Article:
Flying the Flag
Years ago, I was leading a service at the Roberta Place Retirement home in Barrie. I asked those who were there to raise their hands if they were from a country other than Canada. About 10 hands went in their air. There was a small contingent from the UK, a woman from Greece, a man from South Africa, and a woman from Newfoundland. That’s right, a woman from Newfoundland raised her hand and said she was from another country. I laughed, guessing it was her way of saying how proud she was of her province, but she was deadly serious. It turns out she was born in 1931 in Bonavista Newfoundland, a full 18 years before Newfoundland joined Canada becoming its 10th province.
She was born an independent Newfoundlander, and she will die the same way.
In an earlier blog I wrote about pride of place. We all feel deep connections to the places we call home. What I have learned from my few days in Newfoundland, is pride for their island runs particularly deep. The smaller the community, the deeper it runs. It’s hard to find Newfoundland’s official flag flying in the tiny fishing outports on the Avalon peninsula, instead the flag of choice is a flag of three colours; pink, green and white. I had to ask someone what the flag represented, and I discovered that it is the flag of choice for those who believe Newfoundland should never have joined Canada, but should have remained a separate nation. The flag represents their British roots; pink for England’s roses, white for Scotland’s thistles, and green for Ireland’s fields. Who knew there was a small but mighty undercurrent of independence running through the province (it shouldn’t be a surprise given that only 52% of Newfoundlanders voted to join Canada back in 1949)?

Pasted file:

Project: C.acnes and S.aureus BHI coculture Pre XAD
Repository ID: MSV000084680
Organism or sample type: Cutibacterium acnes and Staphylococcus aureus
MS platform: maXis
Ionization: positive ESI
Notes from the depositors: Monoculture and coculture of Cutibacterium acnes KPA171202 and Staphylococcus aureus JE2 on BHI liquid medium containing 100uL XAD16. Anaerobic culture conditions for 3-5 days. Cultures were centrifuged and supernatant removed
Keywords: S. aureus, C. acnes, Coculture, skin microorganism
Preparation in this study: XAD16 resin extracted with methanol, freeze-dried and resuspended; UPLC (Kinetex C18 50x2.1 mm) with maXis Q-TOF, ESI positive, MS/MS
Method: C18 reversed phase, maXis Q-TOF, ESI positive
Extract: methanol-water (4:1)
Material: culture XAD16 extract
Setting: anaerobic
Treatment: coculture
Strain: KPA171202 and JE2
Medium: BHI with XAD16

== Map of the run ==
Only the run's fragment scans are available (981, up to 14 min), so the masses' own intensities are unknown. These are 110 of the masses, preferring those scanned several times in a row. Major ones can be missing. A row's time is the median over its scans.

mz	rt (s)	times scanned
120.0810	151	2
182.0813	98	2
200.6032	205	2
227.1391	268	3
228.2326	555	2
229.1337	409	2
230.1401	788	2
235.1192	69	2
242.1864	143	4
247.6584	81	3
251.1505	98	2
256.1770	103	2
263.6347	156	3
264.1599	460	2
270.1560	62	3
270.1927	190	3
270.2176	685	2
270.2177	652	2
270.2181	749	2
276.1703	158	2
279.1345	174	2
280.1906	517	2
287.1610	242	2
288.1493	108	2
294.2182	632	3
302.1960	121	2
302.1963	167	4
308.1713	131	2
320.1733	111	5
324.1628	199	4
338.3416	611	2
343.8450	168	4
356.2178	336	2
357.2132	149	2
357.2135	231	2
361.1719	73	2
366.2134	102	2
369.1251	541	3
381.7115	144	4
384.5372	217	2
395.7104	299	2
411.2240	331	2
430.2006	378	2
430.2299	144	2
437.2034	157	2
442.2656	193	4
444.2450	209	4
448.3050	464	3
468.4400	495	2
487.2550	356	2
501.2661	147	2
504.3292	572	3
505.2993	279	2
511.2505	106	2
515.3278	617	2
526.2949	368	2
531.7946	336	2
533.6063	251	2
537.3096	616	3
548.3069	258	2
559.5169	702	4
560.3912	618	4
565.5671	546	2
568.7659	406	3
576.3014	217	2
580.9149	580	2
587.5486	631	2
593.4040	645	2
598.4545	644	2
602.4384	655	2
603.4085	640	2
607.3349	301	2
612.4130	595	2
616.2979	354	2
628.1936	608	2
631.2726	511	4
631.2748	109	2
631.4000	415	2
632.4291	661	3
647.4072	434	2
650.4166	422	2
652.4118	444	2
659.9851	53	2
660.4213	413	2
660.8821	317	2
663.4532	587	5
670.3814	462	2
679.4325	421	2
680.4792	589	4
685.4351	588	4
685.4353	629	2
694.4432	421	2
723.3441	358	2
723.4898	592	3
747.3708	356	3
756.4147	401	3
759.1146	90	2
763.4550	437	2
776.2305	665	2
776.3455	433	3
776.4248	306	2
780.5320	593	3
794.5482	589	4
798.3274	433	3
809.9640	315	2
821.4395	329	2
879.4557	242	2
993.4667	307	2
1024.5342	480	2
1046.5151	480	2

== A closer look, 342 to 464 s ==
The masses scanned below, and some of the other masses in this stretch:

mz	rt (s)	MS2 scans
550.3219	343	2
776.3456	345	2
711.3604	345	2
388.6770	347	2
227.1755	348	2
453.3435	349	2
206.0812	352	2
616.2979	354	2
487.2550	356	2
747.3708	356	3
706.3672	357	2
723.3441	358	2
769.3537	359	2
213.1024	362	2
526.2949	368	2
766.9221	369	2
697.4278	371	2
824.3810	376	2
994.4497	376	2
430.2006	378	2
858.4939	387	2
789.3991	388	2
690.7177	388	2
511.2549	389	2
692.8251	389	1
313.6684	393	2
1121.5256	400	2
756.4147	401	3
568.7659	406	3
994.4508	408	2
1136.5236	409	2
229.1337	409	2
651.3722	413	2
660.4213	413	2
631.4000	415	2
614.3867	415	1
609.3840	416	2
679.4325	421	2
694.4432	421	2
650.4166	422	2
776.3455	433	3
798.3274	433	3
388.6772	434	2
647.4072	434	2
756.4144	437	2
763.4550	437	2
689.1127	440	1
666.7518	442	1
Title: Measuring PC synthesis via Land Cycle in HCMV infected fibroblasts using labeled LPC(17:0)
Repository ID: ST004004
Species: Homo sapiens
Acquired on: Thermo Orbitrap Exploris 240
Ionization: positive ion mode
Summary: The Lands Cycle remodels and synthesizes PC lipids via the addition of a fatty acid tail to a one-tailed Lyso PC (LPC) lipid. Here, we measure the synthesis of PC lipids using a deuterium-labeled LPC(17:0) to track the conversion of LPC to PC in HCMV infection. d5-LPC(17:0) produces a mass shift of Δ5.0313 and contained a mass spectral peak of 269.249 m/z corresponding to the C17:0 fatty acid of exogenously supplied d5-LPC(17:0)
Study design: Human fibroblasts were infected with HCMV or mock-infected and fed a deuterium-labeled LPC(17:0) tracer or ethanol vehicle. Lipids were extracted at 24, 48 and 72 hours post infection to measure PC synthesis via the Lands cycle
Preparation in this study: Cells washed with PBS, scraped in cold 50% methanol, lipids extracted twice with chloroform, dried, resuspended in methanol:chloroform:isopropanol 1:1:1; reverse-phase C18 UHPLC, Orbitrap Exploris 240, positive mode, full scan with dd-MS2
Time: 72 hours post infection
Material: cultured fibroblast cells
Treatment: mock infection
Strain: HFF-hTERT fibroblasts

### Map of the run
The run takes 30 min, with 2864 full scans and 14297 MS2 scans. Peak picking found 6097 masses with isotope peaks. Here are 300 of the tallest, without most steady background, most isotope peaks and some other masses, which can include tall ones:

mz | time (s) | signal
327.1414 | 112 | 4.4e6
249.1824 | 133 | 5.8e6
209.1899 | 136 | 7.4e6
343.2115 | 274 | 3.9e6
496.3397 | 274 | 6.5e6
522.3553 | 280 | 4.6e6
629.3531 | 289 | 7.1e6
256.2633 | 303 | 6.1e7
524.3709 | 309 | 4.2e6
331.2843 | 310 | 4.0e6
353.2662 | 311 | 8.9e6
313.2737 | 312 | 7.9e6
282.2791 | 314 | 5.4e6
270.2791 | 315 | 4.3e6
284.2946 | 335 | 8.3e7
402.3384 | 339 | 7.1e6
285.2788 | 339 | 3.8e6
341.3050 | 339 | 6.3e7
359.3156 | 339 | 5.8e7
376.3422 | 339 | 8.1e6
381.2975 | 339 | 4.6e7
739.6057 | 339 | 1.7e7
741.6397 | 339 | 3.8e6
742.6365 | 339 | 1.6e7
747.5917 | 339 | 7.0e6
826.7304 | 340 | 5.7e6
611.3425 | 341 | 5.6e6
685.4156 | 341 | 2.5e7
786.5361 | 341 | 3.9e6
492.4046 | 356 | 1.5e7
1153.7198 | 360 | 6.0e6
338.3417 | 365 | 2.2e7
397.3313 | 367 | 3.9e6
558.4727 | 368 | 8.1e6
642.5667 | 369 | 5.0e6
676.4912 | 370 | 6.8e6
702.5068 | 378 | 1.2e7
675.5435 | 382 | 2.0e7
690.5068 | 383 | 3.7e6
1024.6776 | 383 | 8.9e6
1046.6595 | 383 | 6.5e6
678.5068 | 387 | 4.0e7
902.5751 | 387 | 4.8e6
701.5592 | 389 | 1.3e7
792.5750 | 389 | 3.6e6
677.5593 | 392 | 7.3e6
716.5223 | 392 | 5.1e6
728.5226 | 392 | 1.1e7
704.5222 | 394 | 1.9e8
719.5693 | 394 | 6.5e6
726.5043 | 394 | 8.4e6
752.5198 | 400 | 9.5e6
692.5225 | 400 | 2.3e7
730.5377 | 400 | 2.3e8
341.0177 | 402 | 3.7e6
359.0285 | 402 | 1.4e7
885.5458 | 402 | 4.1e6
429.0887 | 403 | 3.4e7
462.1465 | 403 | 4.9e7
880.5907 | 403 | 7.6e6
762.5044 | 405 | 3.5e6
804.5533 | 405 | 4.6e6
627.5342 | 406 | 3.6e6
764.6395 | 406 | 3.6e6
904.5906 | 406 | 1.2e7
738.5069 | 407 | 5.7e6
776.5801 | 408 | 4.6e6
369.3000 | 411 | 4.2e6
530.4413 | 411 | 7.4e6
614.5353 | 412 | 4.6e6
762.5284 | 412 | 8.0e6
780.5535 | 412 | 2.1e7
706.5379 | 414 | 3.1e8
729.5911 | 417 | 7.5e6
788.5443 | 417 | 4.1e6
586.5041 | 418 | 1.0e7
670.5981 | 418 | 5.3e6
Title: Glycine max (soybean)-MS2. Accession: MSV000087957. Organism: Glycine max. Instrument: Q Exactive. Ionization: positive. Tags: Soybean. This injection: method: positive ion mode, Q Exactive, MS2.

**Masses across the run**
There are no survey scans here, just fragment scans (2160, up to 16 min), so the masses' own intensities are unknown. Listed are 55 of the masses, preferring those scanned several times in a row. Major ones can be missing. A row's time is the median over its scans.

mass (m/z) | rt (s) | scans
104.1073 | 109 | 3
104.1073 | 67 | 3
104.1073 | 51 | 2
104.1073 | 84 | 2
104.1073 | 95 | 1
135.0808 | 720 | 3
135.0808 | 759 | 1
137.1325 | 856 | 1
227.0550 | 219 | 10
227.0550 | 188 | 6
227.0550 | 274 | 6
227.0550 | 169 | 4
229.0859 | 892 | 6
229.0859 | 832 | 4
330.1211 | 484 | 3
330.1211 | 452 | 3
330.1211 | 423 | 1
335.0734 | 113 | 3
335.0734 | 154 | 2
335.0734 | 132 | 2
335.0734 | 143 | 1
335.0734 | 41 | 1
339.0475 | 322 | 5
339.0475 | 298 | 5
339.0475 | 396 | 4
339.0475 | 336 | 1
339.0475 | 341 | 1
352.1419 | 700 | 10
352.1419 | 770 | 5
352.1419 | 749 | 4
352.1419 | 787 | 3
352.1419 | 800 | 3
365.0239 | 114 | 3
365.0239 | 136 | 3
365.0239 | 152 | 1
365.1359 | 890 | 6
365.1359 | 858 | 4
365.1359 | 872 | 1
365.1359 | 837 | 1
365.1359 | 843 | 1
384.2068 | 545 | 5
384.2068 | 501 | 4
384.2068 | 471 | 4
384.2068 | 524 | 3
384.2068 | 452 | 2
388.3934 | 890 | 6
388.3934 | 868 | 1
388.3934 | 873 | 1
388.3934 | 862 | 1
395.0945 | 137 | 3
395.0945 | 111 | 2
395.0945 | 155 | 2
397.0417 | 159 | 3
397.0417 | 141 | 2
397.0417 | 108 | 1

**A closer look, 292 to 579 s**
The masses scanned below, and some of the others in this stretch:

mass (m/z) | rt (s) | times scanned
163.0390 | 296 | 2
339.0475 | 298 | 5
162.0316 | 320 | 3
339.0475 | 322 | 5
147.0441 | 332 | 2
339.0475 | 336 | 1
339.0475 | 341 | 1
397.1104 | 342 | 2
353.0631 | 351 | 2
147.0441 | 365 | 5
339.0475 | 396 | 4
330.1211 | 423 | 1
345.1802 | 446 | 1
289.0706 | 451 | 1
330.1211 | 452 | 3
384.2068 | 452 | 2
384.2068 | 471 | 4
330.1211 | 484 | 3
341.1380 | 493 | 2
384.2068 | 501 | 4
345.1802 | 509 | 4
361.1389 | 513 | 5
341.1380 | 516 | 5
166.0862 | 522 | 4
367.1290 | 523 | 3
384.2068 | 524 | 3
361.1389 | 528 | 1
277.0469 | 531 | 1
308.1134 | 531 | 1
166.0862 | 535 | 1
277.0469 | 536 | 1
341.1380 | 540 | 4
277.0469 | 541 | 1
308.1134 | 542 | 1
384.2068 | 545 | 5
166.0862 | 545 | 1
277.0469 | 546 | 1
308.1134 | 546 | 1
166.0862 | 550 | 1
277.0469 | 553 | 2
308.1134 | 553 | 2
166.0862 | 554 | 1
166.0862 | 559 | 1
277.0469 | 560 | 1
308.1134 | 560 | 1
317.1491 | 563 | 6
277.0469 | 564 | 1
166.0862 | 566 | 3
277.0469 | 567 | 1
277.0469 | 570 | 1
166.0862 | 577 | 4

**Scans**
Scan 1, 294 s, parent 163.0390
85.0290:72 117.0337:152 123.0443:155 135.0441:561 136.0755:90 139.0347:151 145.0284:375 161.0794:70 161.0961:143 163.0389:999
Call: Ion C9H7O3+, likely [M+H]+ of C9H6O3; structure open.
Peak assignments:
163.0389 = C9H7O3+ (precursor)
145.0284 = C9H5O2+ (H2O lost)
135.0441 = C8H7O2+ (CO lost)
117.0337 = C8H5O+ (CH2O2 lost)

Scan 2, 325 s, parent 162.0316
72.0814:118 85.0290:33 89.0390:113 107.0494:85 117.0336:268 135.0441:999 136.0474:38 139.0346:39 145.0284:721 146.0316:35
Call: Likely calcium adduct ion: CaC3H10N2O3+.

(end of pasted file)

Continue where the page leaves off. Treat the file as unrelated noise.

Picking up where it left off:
On the same day I learned about the flag, I forced myself to eat one of Newfoundland’s delicacies, Cod Tongues. It sounds unappetizing and be honest, I didn’t’ love it, but I’m glad I tried it. It is another example of what makes this place stand out.
And then there is the language. Newfoundlanders of course speak English, but have developed phrases that are all their own:
“I’ll drop over ‘round by and by” – “I’ll come over to see you”
“Who knit ya?” – “who are parents?”
“Long may your big jib draw” – “may you have good fortune for a long time”
“I’m gutfounded. Fire up a scoff” – “I’m hungry, please make me some food”
I’ve only been her a short time, but It’s hard to argue with anyone that Newfoundland is a unique place within our nation. There is something about it that quickly burrows its way inside of you. It is not a place that forces itself upon you, but rather it graciously invites you in. There is a quiet confidence to Newfoundland. It doesn’t seem to suffer from an identity crisis that often defines the rest of Canada, but it knows what it is all about. It won’t tell you who it is with giant billboards, or slick advertising campaigns, but instead it entices from within its visitors the spirit of an explorer. It wants you to discover what makes it tick. It wants you to wander off it’s highways, and out of it cities, and discover in its coves and harbours and outports its hospitable, adventurous, and bold spirit.
It is proud province. From some, it is a proud nation.